Thanks again to Level Up Games for the fast postage and great customer service. Be sure to check them out on Facebook.

A Tale of Two Cybermorphs

It's not a commonly known fact, but there are two different versions of Cybermorph. The original version was released in 1993 and was a pack-in game with the Jaguar console, and it comes on a 2MB cartridge. On firing up the 1993 version of the game (you can tell which version you have by either looking at the date on the title screen or the date/serial number in the bottom right of the cartridge label), players are greeted by a short introductory sequence, 'morphing' title screen images and a pretty nice theme tune. The later 1994 cart however, features none of this - it literally goes from static title screen, to the level select and then straight to the game...all in total silence. Tellingly, the 1994 version of Cybermorph comes on a smaller 1MB cart, so this aesthetic detail was obviously cut to squeeze the game onto the smaller media.

The main game doesn't really differ - although there is apparently less speech in the later variant. I understand that the original version of the game is slightly rarer than the 1994 re-issue, but neither game is worth much so don't get too excited if you have the 93 iteration...just sit back and enjoy that menu music.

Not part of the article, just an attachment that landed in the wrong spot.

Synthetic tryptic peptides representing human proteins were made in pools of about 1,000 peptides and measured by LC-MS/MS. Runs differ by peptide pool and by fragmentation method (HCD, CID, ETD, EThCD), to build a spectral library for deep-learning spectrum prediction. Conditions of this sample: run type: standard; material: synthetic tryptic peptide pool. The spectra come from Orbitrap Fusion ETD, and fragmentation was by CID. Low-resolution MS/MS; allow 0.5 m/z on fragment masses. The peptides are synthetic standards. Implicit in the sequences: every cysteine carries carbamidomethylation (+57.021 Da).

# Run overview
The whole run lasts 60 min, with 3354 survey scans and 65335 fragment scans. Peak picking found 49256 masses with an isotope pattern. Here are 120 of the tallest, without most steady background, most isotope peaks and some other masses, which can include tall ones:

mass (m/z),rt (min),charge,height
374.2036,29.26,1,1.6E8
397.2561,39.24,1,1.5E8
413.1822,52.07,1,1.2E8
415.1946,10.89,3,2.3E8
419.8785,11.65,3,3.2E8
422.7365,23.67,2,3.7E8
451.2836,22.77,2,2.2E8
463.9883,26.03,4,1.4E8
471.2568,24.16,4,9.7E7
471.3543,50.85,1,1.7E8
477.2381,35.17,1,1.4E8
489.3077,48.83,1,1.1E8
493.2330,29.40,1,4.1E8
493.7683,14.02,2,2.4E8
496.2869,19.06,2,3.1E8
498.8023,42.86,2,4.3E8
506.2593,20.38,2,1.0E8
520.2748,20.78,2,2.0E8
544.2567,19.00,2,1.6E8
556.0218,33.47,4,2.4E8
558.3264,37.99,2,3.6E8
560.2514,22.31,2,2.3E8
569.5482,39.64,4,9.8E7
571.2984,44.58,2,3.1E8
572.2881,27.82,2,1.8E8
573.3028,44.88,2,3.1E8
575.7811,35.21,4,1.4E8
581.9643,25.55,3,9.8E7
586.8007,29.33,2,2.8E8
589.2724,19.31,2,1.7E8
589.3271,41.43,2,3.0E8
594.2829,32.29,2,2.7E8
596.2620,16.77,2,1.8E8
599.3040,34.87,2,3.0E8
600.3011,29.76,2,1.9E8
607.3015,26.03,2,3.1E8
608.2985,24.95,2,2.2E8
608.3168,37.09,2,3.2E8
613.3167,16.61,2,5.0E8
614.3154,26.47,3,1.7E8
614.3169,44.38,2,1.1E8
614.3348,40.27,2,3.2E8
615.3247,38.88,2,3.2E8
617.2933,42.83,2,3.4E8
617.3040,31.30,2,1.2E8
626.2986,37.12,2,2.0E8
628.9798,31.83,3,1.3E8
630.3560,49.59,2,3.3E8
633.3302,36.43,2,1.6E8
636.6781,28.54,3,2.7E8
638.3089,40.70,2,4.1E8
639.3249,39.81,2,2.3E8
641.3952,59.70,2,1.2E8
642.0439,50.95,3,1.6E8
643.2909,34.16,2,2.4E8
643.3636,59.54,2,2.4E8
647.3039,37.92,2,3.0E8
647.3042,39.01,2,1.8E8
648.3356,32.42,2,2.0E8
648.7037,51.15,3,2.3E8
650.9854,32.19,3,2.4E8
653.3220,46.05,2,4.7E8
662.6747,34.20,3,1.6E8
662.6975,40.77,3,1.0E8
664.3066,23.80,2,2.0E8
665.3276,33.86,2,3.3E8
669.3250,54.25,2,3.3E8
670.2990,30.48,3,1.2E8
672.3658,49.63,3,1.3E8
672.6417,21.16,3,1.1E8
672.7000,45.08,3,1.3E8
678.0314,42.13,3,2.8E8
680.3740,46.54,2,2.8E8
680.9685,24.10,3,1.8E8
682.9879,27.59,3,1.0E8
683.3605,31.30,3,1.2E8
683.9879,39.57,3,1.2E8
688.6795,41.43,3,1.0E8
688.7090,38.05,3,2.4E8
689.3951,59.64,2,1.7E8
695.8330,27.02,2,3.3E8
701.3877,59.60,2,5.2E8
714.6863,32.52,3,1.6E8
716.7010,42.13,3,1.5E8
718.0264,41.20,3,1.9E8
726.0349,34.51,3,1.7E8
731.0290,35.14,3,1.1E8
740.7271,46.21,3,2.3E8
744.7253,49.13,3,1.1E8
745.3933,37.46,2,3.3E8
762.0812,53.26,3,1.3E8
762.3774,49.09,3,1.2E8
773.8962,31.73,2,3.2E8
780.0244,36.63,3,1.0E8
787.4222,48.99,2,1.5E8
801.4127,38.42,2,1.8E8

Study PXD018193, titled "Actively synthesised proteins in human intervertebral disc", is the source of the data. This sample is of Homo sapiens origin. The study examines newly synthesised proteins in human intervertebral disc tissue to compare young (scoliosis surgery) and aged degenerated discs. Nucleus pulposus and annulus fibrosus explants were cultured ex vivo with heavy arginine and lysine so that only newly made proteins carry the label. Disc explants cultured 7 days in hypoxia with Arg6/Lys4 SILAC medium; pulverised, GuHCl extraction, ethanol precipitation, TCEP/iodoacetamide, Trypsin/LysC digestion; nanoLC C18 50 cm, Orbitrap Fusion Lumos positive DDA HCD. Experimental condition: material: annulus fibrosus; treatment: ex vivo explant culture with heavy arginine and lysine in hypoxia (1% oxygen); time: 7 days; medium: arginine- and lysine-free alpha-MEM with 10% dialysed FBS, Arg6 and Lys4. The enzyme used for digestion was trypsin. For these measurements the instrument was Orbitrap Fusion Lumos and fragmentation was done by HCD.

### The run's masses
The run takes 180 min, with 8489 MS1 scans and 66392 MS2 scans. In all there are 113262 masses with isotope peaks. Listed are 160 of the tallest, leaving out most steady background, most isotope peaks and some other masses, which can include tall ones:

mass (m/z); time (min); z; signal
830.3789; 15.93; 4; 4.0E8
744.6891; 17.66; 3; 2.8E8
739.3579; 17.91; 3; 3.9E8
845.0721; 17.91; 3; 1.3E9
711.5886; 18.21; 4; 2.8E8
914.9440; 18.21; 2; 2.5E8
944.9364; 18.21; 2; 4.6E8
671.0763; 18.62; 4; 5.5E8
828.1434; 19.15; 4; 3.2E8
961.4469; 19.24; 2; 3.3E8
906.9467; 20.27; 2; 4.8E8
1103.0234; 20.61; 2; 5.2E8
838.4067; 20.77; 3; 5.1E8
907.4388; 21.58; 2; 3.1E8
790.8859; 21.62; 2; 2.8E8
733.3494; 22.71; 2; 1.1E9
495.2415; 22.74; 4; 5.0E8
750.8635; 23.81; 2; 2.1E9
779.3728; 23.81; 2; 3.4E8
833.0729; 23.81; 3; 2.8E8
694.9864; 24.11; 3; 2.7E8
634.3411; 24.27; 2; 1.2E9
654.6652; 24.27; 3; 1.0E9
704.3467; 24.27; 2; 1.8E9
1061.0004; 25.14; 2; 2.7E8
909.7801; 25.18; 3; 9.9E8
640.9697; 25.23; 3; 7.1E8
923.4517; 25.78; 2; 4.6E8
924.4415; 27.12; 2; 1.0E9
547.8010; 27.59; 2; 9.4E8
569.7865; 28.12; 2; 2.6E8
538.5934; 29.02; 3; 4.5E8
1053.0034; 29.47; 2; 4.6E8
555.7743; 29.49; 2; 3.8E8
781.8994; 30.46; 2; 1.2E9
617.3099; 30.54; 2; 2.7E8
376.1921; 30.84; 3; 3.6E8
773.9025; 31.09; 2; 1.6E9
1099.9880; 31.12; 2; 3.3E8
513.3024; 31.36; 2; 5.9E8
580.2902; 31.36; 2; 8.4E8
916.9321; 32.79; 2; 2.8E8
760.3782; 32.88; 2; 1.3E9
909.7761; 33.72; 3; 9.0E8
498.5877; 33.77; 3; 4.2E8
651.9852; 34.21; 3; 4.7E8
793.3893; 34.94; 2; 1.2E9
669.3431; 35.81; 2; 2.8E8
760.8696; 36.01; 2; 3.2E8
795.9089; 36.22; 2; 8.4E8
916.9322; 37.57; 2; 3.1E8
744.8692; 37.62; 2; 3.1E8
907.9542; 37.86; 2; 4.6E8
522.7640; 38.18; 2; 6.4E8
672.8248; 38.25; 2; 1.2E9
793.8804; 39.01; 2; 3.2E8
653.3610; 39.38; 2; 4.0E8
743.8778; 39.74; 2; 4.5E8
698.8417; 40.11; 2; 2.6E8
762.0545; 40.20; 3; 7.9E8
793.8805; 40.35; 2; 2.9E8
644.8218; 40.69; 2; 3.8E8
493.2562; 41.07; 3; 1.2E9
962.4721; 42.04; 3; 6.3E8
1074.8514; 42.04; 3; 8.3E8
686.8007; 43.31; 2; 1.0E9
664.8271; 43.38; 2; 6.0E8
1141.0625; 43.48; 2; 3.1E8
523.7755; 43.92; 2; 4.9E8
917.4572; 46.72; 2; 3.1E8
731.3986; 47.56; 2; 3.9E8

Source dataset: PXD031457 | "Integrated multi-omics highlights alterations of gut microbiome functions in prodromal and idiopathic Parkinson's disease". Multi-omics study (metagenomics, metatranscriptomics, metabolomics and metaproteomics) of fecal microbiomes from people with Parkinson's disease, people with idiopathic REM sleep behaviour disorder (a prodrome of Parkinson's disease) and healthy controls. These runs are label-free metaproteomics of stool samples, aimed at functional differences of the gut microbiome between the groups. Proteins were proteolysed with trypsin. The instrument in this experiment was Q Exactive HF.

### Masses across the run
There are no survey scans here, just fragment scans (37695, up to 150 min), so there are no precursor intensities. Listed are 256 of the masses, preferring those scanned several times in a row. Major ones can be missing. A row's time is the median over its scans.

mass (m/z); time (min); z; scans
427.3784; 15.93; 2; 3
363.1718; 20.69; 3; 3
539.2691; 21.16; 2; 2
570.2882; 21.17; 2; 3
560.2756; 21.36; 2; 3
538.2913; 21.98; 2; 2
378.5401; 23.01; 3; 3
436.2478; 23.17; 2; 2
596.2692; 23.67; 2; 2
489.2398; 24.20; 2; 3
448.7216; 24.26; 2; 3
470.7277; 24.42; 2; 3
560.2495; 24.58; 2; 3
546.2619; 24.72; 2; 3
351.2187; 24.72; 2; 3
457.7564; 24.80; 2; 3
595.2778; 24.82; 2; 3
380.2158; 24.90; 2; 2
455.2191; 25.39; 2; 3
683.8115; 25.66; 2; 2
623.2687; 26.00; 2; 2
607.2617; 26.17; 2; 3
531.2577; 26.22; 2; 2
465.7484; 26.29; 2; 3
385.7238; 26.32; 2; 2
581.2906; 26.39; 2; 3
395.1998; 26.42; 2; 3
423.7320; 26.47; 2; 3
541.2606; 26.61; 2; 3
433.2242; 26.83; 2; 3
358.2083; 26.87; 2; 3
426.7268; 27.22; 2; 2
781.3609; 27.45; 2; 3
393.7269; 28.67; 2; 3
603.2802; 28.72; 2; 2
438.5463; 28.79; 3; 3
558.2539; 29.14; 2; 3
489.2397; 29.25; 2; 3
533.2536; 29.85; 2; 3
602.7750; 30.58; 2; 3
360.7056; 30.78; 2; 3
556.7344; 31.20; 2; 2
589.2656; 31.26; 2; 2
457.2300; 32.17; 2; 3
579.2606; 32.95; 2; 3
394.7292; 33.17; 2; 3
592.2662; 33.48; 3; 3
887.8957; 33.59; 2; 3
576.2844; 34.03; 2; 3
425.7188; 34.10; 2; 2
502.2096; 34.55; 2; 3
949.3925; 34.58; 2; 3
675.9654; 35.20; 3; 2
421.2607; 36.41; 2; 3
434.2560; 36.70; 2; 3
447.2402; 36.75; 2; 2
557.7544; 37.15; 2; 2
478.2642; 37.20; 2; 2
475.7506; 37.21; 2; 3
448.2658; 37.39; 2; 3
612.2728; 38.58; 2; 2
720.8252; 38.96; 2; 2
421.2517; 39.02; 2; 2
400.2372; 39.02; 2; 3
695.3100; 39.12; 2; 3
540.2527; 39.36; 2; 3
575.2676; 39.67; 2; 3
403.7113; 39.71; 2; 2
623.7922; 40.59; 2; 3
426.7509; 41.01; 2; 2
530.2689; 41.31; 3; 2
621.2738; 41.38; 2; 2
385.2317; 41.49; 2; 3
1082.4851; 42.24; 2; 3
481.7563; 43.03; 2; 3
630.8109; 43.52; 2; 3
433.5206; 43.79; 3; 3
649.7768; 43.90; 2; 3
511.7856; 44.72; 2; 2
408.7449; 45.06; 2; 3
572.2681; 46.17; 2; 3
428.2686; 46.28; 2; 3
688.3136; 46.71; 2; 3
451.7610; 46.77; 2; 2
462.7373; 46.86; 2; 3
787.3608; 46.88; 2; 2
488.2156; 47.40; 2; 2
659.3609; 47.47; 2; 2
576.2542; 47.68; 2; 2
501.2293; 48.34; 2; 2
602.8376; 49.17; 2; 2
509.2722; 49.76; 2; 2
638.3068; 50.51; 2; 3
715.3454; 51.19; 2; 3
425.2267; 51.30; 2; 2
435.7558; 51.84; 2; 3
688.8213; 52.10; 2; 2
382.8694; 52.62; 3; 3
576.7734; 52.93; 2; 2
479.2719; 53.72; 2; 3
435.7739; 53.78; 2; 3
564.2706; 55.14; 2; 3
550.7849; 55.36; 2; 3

I've made a little video showing the minor differences between the two versions below:

Autograph Hunting

Over the last few months, I have been privileged enough to have been allowed to attend some pretty amazing gaming events as part of the RetroCollect team. My duties at these events have mainly been to help man the stand, speak to gamers about the site and generally just have fun whilst encouraging people to come and play some games and compete in challenges. Naturally, there's also been a lot of wandering around these events, meeting people who I speak to on Twitter and also the purchasing of lots of cool games and gaming hardware. The most recent event I attended was the massive Play Expo at Manchester's Event City.

I attended last year's event as a member of the public and it was at that event that I first met the creator of Tempest 2000 and TxK (amongst others), Jeff Minter. He was in attendance again at this year's event and I managed to speak to him before the doors opened to the public. He's a really nice guy and has a lot of time for fans of his games - I even got to have a quick go on the Occulus Rift version of TxK and had the cool as hell 'debug' mode demonstrated to me first hand. The debug mode allows players to pause the action and then wander around within the game world, while the Occulus lets you gawp at the monsters crawling up the web in full 3D. It's very impressive. Naturally, expecting Mr Minter to be at Play, I came fully prepared - I had my copy of Tempest 2000 with me and asked him to sign it...which he did. I also scored a copy of Llamasoft's lesser spotted original Amiga light synth, Trip-A-Tron on floppy disk. I don't own an Amiga of any flavour (yet), but it was a nice little extra and even cooler that I got it off the man who actually created it.